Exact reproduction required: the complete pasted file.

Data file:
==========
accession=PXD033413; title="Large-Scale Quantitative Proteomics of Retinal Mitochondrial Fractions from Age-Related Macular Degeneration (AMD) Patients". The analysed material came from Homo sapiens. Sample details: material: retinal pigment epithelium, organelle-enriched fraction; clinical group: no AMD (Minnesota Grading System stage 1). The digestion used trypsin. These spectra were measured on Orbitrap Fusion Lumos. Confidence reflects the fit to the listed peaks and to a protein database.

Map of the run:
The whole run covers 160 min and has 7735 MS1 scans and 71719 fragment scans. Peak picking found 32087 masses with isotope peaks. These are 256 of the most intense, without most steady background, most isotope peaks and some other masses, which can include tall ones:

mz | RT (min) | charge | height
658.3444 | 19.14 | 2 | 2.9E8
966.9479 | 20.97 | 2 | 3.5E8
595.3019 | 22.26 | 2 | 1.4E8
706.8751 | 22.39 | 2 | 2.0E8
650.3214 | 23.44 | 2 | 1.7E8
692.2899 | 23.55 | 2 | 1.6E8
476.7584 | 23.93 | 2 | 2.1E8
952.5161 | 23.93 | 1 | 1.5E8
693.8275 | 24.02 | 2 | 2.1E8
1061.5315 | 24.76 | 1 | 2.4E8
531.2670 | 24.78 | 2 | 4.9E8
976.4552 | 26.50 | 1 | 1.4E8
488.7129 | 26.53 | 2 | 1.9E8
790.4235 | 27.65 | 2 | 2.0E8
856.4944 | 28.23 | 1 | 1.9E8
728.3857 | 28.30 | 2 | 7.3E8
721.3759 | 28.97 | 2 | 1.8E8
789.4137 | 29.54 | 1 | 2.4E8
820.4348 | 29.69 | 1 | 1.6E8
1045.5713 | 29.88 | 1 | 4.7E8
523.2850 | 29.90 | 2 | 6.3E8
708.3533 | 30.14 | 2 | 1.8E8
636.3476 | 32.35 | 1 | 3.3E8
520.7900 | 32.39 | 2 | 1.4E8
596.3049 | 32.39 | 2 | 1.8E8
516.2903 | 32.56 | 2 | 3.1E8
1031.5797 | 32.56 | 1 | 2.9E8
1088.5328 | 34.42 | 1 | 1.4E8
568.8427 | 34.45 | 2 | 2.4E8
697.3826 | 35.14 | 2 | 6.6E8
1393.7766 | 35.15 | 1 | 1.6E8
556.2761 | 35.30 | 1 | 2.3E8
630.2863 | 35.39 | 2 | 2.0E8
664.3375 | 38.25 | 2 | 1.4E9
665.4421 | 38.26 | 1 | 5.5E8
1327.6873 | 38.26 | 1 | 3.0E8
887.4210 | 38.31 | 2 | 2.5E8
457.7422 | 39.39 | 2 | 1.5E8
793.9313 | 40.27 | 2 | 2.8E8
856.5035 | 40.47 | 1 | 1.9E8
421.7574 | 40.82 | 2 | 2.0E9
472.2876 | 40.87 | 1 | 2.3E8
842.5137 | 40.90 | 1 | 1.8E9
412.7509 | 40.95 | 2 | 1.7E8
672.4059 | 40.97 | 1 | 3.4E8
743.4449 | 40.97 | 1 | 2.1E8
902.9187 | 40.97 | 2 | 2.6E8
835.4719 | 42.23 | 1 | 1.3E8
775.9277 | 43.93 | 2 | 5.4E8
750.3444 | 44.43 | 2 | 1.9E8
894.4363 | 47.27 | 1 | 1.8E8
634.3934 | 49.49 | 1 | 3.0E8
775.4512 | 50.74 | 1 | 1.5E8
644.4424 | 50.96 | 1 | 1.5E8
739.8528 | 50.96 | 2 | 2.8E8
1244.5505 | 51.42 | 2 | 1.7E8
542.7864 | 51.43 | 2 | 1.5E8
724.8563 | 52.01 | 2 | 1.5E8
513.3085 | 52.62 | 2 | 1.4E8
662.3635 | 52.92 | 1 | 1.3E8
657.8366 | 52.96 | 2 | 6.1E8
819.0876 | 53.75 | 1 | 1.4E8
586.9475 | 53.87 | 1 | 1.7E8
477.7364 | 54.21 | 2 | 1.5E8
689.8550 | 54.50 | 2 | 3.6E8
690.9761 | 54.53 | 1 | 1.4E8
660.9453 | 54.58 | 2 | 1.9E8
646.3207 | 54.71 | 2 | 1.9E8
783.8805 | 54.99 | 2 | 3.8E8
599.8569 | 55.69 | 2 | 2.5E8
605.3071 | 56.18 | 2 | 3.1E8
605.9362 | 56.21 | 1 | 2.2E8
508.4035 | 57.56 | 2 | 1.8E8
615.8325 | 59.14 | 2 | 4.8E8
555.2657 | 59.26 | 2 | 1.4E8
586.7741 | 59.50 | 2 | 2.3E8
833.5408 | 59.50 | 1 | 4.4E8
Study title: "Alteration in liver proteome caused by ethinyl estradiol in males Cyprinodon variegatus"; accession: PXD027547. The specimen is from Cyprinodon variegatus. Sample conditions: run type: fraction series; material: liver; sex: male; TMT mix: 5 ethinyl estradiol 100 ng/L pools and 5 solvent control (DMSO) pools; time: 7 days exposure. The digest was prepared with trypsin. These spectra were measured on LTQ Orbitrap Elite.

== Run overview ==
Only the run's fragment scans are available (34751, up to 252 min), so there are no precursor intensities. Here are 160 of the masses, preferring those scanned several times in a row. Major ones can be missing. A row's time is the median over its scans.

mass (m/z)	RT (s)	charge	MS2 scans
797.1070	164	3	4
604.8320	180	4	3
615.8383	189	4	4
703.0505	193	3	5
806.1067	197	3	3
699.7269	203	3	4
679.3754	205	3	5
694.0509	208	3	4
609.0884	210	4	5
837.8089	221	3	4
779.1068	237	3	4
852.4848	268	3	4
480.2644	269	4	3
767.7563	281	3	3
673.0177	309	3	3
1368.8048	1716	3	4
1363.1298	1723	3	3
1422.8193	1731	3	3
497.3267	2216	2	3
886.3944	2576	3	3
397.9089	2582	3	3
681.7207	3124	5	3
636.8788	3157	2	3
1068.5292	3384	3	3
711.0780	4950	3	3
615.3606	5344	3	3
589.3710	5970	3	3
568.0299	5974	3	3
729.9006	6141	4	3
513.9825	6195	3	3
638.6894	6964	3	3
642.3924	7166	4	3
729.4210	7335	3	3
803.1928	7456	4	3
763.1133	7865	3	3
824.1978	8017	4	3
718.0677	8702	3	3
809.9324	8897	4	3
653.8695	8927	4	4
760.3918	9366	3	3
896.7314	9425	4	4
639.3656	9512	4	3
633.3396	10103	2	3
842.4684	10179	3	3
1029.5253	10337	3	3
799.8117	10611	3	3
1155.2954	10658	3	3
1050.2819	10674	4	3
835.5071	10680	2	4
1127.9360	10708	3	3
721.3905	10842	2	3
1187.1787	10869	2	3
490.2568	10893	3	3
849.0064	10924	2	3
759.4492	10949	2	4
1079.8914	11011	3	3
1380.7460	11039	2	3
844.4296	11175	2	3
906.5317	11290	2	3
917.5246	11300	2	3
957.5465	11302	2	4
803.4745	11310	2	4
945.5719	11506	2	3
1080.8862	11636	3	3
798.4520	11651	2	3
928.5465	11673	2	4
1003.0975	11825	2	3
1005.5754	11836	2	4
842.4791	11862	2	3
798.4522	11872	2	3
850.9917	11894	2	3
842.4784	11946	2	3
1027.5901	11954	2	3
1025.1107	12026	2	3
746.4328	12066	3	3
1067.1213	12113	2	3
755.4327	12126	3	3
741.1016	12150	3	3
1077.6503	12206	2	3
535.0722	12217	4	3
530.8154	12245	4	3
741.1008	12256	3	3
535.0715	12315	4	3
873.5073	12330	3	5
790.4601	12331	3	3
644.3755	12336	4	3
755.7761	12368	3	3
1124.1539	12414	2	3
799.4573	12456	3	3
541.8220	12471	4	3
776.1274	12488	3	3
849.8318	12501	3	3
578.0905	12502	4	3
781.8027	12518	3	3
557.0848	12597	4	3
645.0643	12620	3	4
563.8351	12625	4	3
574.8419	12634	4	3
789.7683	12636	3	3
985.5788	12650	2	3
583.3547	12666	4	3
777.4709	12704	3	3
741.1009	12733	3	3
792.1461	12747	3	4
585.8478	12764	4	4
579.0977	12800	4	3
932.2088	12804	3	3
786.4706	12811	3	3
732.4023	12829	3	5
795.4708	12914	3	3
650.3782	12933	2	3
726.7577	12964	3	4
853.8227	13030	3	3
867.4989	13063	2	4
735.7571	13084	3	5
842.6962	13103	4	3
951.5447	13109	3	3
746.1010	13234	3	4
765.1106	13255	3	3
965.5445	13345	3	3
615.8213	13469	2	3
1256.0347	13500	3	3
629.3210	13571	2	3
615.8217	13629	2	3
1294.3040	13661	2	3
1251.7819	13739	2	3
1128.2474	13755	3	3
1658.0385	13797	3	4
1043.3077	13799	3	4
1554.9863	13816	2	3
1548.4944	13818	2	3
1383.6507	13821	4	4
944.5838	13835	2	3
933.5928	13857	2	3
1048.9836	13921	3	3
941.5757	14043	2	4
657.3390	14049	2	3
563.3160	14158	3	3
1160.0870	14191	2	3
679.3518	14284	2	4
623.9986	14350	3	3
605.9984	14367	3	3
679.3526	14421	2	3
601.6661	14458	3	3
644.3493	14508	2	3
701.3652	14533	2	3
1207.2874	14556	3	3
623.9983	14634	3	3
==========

accession=PXD033413; title="Large-Scale Quantitative Proteomics of Retinal Mitochondrial Fractions from Age-Related Macular Degeneration (AMD) Patients". The analysed material came from Homo sapiens. Sample details: material: retinal pigment epithelium, organelle-enriched fraction; clinical group: no AMD (Minnesota Grading System stage 1). The digestion used trypsin. These spectra were measured on Orbitrap Fusion Lumos. Confidence reflects the fit to the listed peaks and to a protein database.

Map of the run:
The whole run covers 160 min and has 7735 MS1 scans and 71719 fragment scans. Peak picking found 32087 masses with isotope peaks. These are 256 of the most intense, without most steady background, most isotope peaks and some other masses, which can include tall ones:

mz | RT (min) | charge | height
658.3444 | 19.14 | 2 | 2.9E8
966.9479 | 20.97 | 2 | 3.5E8
595.3019 | 22.26 | 2 | 1.4E8
706.8751 | 22.39 | 2 | 2.0E8
650.3214 | 23.44 | 2 | 1.7E8
692.2899 | 23.55 | 2 | 1.6E8
476.7584 | 23.93 | 2 | 2.1E8
952.5161 | 23.93 | 1 | 1.5E8
693.8275 | 24.02 | 2 | 2.1E8
1061.5315 | 24.76 | 1 | 2.4E8
531.2670 | 24.78 | 2 | 4.9E8
976.4552 | 26.50 | 1 | 1.4E8
488.7129 | 26.53 | 2 | 1.9E8
790.4235 | 27.65 | 2 | 2.0E8
856.4944 | 28.23 | 1 | 1.9E8
728.3857 | 28.30 | 2 | 7.3E8
721.3759 | 28.97 | 2 | 1.8E8
789.4137 | 29.54 | 1 | 2.4E8
820.4348 | 29.69 | 1 | 1.6E8
1045.5713 | 29.88 | 1 | 4.7E8
523.2850 | 29.90 | 2 | 6.3E8
708.3533 | 30.14 | 2 | 1.8E8
636.3476 | 32.35 | 1 | 3.3E8
520.7900 | 32.39 | 2 | 1.4E8
596.3049 | 32.39 | 2 | 1.8E8
516.2903 | 32.56 | 2 | 3.1E8
1031.5797 | 32.56 | 1 | 2.9E8
1088.5328 | 34.42 | 1 | 1.4E8
568.8427 | 34.45 | 2 | 2.4E8
697.3826 | 35.14 | 2 | 6.6E8
1393.7766 | 35.15 | 1 | 1.6E8
556.2761 | 35.30 | 1 | 2.3E8
630.2863 | 35.39 | 2 | 2.0E8
664.3375 | 38.25 | 2 | 1.4E9
665.4421 | 38.26 | 1 | 5.5E8
1327.6873 | 38.26 | 1 | 3.0E8
887.4210 | 38.31 | 2 | 2.5E8
457.7422 | 39.39 | 2 | 1.5E8
793.9313 | 40.27 | 2 | 2.8E8
856.5035 | 40.47 | 1 | 1.9E8
421.7574 | 40.82 | 2 | 2.0E9
472.2876 | 40.87 | 1 | 2.3E8
842.5137 | 40.90 | 1 | 1.8E9
412.7509 | 40.95 | 2 | 1.7E8
672.4059 | 40.97 | 1 | 3.4E8
743.4449 | 40.97 | 1 | 2.1E8
902.9187 | 40.97 | 2 | 2.6E8
835.4719 | 42.23 | 1 | 1.3E8
775.9277 | 43.93 | 2 | 5.4E8
750.3444 | 44.43 | 2 | 1.9E8
894.4363 | 47.27 | 1 | 1.8E8
634.3934 | 49.49 | 1 | 3.0E8
775.4512 | 50.74 | 1 | 1.5E8
644.4424 | 50.96 | 1 | 1.5E8
739.8528 | 50.96 | 2 | 2.8E8
1244.5505 | 51.42 | 2 | 1.7E8
542.7864 | 51.43 | 2 | 1.5E8
724.8563 | 52.01 | 2 | 1.5E8
513.3085 | 52.62 | 2 | 1.4E8
662.3635 | 52.92 | 1 | 1.3E8
657.8366 | 52.96 | 2 | 6.1E8
819.0876 | 53.75 | 1 | 1.4E8
586.9475 | 53.87 | 1 | 1.7E8
477.7364 | 54.21 | 2 | 1.5E8
689.8550 | 54.50 | 2 | 3.6E8
690.9761 | 54.53 | 1 | 1.4E8
660.9453 | 54.58 | 2 | 1.9E8
646.3207 | 54.71 | 2 | 1.9E8
783.8805 | 54.99 | 2 | 3.8E8
599.8569 | 55.69 | 2 | 2.5E8
605.3071 | 56.18 | 2 | 3.1E8
605.9362 | 56.21 | 1 | 2.2E8
508.4035 | 57.56 | 2 | 1.8E8
615.8325 | 59.14 | 2 | 4.8E8
555.2657 | 59.26 | 2 | 1.4E8
586.7741 | 59.50 | 2 | 2.3E8
833.5408 | 59.50 | 1 | 4.4E8
Study title: "Alteration in liver proteome caused by ethinyl estradiol in males Cyprinodon variegatus"; accession: PXD027547. The specimen is from Cyprinodon variegatus. Sample conditions: run type: fraction series; material: liver; sex: male; TMT mix: 5 ethinyl estradiol 100 ng/L pools and 5 solvent control (DMSO) pools; time: 7 days exposure. The digest was prepared with trypsin. These spectra were measured on LTQ Orbitrap Elite.

== Run overview ==
Only the run's fragment scans are available (34751, up to 252 min), so there are no precursor intensities. Here are 160 of the masses, preferring those scanned several times in a row. Major ones can be missing. A row's time is the median over its scans.

mass (m/z)	RT (s)	charge	MS2 scans
797.1070	164	3	4
604.8320	180	4	3
615.8383	189	4	4
703.0505	193	3	5
806.1067	197	3	3
699.7269	203	3	4
679.3754	205	3	5
694.0509	208	3	4
609.0884	210	4	5
837.8089	221	3	4
779.1068	237	3	4
852.4848	268	3	4
480.2644	269	4	3
767.7563	281	3	3
673.0177	309	3	3
1368.8048	1716	3	4
1363.1298	1723	3	3
1422.8193	1731	3	3
497.3267	2216	2	3
886.3944	2576	3	3
397.9089	2582	3	3
681.7207	3124	5	3
636.8788	3157	2	3
1068.5292	3384	3	3
711.0780	4950	3	3
615.3606	5344	3	3
589.3710	5970	3	3
568.0299	5974	3	3
729.9006	6141	4	3
513.9825	6195	3	3
638.6894	6964	3	3
642.3924	7166	4	3
729.4210	7335	3	3
803.1928	7456	4	3
763.1133	7865	3	3
824.1978	8017	4	3
718.0677	8702	3	3
809.9324	8897	4	3
653.8695	8927	4	4
760.3918	9366	3	3
896.7314	9425	4	4
639.3656	9512	4	3
633.3396	10103	2	3
842.4684	10179	3	3
1029.5253	10337	3	3
799.8117	10611	3	3
1155.2954	10658	3	3
1050.2819	10674	4	3
835.5071	10680	2	4
1127.9360	10708	3	3
721.3905	10842	2	3
1187.1787	10869	2	3
490.2568	10893	3	3
849.0064	10924	2	3
759.4492	10949	2	4
1079.8914	11011	3	3
1380.7460	11039	2	3
844.4296	11175	2	3
906.5317	11290	2	3
917.5246	11300	2	3
957.5465	11302	2	4
803.4745	11310	2	4
945.5719	11506	2	3
1080.8862	11636	3	3
798.4520	11651	2	3
928.5465	11673	2	4
1003.0975	11825	2	3
1005.5754	11836	2	4
842.4791	11862	2	3
798.4522	11872	2	3
850.9917	11894	2	3
842.4784	11946	2	3
1027.5901	11954	2	3
1025.1107	12026	2	3
746.4328	12066	3	3
1067.1213	12113	2	3
755.4327	12126	3	3
741.1016	12150	3	3
1077.6503	12206	2	3
535.0722	12217	4	3
530.8154	12245	4	3
741.1008	12256	3	3
535.0715	12315	4	3
873.5073	12330	3	5
790.4601	12331	3	3
644.3755	12336	4	3
755.7761	12368	3	3
1124.1539	12414	2	3
799.4573	12456	3	3
541.8220	12471	4	3
776.1274	12488	3	3
849.8318	12501	3	3
578.0905	12502	4	3
781.8027	12518	3	3
557.0848	12597	4	3
645.0643	12620	3	4
563.8351	12625	4	3
574.8419	12634	4	3
789.7683	12636	3	3
985.5788	12650	2	3
583.3547	12666	4	3
777.4709	12704	3	3
741.1009	12733	3	3
792.1461	12747	3	4
585.8478	12764	4	4
579.0977	12800	4	3
932.2088	12804	3	3
786.4706	12811	3	3
732.4023	12829	3	5
795.4708	12914	3	3
650.3782	12933	2	3
726.7577	12964	3	4
853.8227	13030	3	3
867.4989	13063	2	4
735.7571	13084	3	5
842.6962	13103	4	3
951.5447	13109	3	3
746.1010	13234	3	4
765.1106	13255	3	3
965.5445	13345	3	3
615.8213	13469	2	3
1256.0347	13500	3	3
629.3210	13571	2	3
615.8217	13629	2	3
1294.3040	13661	2	3
1251.7819	13739	2	3
1128.2474	13755	3	3
1658.0385	13797	3	4
1043.3077	13799	3	4
1554.9863	13816	2	3
1548.4944	13818	2	3
1383.6507	13821	4	4
944.5838	13835	2	3
933.5928	13857	2	3
1048.9836	13921	3	3
941.5757	14043	2	4
657.3390	14049	2	3
563.3160	14158	3	3
1160.0870	14191	2	3
679.3518	14284	2	4
623.9986	14350	3	3
605.9984	14367	3	3
679.3526	14421	2	3
601.6661	14458	3	3
644.3493	14508	2	3
701.3652	14533	2	3
1207.2874	14556	3	3
623.9983	14634	3	3